5. Education: The Michael Method Unplugged

Michael had an exceptional track record, but there was method in his magic. In this workshop, we boil down the “4Ms” that formed the DNA of his projects and enabled him to generate fresh ways of working that both had genuine worth, and could inspire wholesale change in the way we think about meeting people’s needs. Join us, and you can do it too.

Panel includes: Ros Morpeth OBE, CEO of the National Extension College (Chair), Prof. Mark Goldie, Professor of Intellectual History at University of Cambridge. Helen Saddler, Founder and CEO of Inclusive Classrooms, Simon Tucker, Co-founder of Studio Schools

6. Building Place Based Movements of Transformation

This workshop will present the Young Foundation´s Places programs in Leeds, Northern Ireland, Wales, Sheffield and Montreal. These interventions integrate ethnographic research, co-creation, acceleration and dynamic evaluation to build city/region movements of transformation aiming to tackle the structural causes of inequality. Speakers will explain and discuss with participants the Young Foundation´s methodology, how to transition from project delivery to movement building and the specific way it has been applied in those different cities and regions.

Panel includes: Pat Colgan (Chair), Gorka Espiau, Director of Cities at The Young Foundation, Nat Defriend, Programme Lead – Amplify Leeds at The Young Foundation, Alice Sachrajda, Senior Research Associate at The Young Foundation, Kieron Williams, Programme Lead – Amplify Northern Ireland and Wales at The Young Foundation.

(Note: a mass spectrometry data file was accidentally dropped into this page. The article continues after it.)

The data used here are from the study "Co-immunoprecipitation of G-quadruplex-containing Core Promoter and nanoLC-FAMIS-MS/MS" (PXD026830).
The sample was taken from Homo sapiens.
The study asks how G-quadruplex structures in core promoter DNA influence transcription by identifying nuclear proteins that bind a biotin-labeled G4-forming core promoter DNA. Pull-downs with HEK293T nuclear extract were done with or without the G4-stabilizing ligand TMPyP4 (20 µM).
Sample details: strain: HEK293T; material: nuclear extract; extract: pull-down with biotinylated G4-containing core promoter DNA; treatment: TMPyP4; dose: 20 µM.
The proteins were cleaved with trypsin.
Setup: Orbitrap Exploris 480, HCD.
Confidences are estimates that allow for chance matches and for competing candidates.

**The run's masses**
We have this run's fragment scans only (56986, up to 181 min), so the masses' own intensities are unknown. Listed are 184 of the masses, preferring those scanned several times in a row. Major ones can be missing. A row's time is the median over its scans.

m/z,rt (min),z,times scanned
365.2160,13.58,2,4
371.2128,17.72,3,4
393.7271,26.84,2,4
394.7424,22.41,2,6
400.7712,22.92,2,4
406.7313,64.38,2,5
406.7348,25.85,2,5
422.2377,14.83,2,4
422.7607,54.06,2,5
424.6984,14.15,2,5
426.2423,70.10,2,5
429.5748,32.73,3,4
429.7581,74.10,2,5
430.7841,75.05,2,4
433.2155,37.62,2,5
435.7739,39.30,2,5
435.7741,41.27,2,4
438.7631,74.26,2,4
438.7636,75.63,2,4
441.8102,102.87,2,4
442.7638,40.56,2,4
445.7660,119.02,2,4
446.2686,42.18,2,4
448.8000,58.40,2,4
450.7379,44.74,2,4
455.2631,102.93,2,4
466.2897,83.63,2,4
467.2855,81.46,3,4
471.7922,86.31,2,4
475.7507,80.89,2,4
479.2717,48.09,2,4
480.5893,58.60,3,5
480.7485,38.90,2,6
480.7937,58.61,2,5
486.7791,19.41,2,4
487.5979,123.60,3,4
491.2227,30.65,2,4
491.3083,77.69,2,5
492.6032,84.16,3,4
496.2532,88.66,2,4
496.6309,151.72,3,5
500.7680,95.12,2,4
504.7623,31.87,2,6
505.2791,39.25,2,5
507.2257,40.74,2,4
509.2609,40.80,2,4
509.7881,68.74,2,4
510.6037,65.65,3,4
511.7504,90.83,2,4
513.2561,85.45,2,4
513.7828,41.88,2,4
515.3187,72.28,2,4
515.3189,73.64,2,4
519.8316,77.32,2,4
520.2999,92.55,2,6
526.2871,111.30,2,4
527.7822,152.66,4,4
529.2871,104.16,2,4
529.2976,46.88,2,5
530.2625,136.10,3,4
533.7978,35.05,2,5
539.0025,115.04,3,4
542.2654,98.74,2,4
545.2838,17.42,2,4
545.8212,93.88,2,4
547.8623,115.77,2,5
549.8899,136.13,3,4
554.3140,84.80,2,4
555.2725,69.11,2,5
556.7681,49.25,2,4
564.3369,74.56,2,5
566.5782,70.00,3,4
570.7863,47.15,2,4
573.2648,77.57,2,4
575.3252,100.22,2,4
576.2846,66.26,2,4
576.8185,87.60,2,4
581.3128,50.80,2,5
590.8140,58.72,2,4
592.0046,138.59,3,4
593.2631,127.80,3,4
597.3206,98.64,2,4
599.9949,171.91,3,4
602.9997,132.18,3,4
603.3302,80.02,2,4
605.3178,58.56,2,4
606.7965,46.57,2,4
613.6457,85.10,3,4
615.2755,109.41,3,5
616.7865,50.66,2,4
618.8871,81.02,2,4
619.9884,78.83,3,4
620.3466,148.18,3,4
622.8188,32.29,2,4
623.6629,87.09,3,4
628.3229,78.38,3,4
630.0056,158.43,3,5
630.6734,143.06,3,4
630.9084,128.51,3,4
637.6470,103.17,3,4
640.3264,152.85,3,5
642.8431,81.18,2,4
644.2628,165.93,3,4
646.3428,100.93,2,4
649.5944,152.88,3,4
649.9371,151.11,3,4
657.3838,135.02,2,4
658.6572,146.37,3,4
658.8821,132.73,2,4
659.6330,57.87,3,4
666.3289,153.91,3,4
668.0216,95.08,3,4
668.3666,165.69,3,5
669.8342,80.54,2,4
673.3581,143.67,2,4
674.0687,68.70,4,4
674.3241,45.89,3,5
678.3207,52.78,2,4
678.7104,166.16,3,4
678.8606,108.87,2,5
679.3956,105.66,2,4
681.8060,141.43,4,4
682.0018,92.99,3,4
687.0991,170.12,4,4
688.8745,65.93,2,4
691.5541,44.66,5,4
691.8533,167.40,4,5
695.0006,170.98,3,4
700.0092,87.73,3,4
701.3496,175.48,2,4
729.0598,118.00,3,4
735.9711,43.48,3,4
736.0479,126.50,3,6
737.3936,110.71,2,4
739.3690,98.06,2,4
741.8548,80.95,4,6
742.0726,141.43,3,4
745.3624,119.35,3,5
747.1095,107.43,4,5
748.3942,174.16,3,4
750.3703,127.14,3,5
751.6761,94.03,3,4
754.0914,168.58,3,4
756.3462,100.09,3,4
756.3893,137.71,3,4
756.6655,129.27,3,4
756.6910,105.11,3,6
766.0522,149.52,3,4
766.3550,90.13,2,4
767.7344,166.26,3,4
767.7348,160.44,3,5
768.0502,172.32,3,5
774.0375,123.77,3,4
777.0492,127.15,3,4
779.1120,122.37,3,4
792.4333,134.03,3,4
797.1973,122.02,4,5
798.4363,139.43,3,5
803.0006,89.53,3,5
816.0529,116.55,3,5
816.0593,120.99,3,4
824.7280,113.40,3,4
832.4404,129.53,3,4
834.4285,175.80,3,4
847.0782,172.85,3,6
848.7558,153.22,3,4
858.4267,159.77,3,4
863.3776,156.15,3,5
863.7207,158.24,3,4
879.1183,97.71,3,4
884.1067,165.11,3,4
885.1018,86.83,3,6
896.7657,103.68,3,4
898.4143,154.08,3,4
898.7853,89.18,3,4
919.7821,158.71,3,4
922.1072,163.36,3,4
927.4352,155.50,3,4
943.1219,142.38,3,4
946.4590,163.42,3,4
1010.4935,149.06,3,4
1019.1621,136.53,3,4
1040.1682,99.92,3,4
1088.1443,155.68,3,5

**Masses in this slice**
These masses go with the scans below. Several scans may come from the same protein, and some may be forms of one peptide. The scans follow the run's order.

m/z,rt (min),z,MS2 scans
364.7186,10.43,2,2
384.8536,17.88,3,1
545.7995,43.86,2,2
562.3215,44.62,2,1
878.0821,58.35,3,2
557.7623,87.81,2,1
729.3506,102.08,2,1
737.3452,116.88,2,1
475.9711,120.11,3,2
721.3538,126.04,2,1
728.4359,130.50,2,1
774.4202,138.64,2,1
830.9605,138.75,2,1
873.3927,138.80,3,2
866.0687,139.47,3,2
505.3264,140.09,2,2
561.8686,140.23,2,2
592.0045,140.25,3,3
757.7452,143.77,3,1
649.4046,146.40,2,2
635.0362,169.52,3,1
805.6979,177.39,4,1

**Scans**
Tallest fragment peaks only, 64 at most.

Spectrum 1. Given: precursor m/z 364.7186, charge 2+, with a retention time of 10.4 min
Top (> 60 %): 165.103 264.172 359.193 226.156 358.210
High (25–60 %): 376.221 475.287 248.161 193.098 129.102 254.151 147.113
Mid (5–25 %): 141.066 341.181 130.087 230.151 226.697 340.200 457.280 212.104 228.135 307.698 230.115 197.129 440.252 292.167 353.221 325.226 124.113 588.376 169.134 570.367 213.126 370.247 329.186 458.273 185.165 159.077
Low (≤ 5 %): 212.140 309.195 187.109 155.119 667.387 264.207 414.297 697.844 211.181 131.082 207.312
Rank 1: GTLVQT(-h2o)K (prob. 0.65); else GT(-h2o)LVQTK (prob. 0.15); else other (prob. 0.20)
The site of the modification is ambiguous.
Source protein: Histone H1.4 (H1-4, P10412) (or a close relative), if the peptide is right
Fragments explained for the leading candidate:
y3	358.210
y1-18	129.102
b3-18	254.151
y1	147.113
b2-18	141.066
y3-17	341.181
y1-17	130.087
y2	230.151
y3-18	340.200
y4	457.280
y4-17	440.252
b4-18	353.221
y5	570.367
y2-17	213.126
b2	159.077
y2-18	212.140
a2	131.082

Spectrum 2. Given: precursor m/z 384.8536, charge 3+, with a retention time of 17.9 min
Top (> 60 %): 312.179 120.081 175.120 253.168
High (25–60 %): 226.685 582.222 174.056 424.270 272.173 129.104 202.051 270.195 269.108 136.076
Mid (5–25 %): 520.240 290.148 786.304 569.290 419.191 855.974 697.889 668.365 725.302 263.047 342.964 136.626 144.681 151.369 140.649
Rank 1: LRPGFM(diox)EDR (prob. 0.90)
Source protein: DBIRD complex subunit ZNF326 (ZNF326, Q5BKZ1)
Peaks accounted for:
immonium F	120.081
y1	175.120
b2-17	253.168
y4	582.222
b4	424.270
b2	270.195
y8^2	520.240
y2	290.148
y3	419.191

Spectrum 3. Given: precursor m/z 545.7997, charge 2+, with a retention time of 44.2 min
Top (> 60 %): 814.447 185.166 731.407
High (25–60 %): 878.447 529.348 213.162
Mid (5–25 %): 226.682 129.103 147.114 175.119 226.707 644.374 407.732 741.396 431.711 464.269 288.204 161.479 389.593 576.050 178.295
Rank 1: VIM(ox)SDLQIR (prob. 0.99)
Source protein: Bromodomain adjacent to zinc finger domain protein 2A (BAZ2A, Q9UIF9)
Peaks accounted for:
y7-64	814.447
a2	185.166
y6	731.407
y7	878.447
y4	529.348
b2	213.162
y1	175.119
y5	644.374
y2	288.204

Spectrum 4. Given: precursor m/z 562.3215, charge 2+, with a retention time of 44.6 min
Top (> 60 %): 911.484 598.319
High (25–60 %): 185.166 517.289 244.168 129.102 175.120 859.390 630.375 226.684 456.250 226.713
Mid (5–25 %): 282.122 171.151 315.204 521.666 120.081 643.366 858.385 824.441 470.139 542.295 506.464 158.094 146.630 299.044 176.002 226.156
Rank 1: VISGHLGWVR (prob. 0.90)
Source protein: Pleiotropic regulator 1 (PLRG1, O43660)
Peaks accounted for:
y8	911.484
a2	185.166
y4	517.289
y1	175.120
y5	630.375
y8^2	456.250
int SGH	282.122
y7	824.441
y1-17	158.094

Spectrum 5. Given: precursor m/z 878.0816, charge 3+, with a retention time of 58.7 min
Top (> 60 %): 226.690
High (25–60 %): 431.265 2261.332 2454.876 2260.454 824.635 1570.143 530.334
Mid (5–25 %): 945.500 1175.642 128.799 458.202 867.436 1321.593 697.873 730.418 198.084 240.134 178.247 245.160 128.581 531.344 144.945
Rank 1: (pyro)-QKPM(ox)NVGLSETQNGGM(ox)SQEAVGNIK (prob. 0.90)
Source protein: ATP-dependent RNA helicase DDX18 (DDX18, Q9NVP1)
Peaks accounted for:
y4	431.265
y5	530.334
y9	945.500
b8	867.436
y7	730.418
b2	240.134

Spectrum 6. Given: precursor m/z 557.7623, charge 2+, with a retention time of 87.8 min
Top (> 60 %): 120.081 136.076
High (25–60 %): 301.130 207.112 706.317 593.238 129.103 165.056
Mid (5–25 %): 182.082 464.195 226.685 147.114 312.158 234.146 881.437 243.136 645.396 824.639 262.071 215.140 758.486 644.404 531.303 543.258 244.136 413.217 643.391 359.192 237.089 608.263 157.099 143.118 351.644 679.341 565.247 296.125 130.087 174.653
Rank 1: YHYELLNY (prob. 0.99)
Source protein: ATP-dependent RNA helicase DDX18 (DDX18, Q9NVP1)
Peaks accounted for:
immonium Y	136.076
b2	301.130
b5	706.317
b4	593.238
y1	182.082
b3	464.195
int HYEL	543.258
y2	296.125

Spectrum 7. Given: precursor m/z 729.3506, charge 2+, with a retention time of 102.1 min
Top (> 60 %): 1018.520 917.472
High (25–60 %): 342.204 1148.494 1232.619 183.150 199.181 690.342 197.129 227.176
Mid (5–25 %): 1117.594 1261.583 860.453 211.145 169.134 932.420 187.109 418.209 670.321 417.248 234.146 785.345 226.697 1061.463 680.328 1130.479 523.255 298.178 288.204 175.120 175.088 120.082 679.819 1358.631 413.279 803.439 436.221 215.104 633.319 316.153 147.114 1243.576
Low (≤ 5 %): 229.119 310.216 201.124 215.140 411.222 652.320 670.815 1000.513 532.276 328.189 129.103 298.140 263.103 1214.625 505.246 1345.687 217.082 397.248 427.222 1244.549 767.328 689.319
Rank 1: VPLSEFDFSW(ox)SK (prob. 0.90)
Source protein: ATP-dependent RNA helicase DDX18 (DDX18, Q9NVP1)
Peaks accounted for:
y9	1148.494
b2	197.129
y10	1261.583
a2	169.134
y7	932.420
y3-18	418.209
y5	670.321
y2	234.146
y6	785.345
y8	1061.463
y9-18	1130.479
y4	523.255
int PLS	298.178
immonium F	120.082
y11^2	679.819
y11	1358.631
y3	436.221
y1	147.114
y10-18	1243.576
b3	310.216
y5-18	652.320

7. Gender Futures: Innovating Equality

Delivering a gender equal future remains one of the greatest social challenges of our time. Real change could transform millions of lives – from how we live and love, to what we earn and do. The evidence is now compelling that we will not unleash our collective social and economic potential without this. Concerned with stimulating and scaling transformative social change, the ideas and resources of the social innovation movement offer major – but largely untapped – potential to accelerate and embed change. With the green shoots of a new gender equality innovation movement only now emerging this session will ask what is taking so long? How can we accelerate this? What difference could this make?

Panel includes: Ceri Goddard, Director of Gender at The Young Foundation, June O’Sullivan MBE, CEO of London Early Years Foundation, Natalie Campbell, Director of A Very Good Company

8. Social Innovation in the World: A Look to the Future

Social innovations are new approaches to addressing social needs. They engage and mobilise the beneficiaries and help to transform social relations by improving access to power and resources. Today social innovation is seen as increasingly important in tackling some of society’s most pressing and entrenched challenges such an ageing population and exploding levels of chronic disease, the rise in youth unemployment, or climate change and resource scarcity. Social innovators are also responding to new and emerging challenges such as the refugee and migrant crisis facing Europe. This session will bring together perspectives from across social innovation practice and research to discuss and debate the role of social innovation going forward. What impact does social innovation really have? What are the challenges for social innovation? And what is needed to help the social innovation community make an even greater impact in the future?

Panel includes: Jon Huggett, Chair of the Social Innovation Exchange (Chair), Victoria Boelman, Head of Research at The Young Foundation, Stephen Bediako, Founder of the Social Innovation Partnership.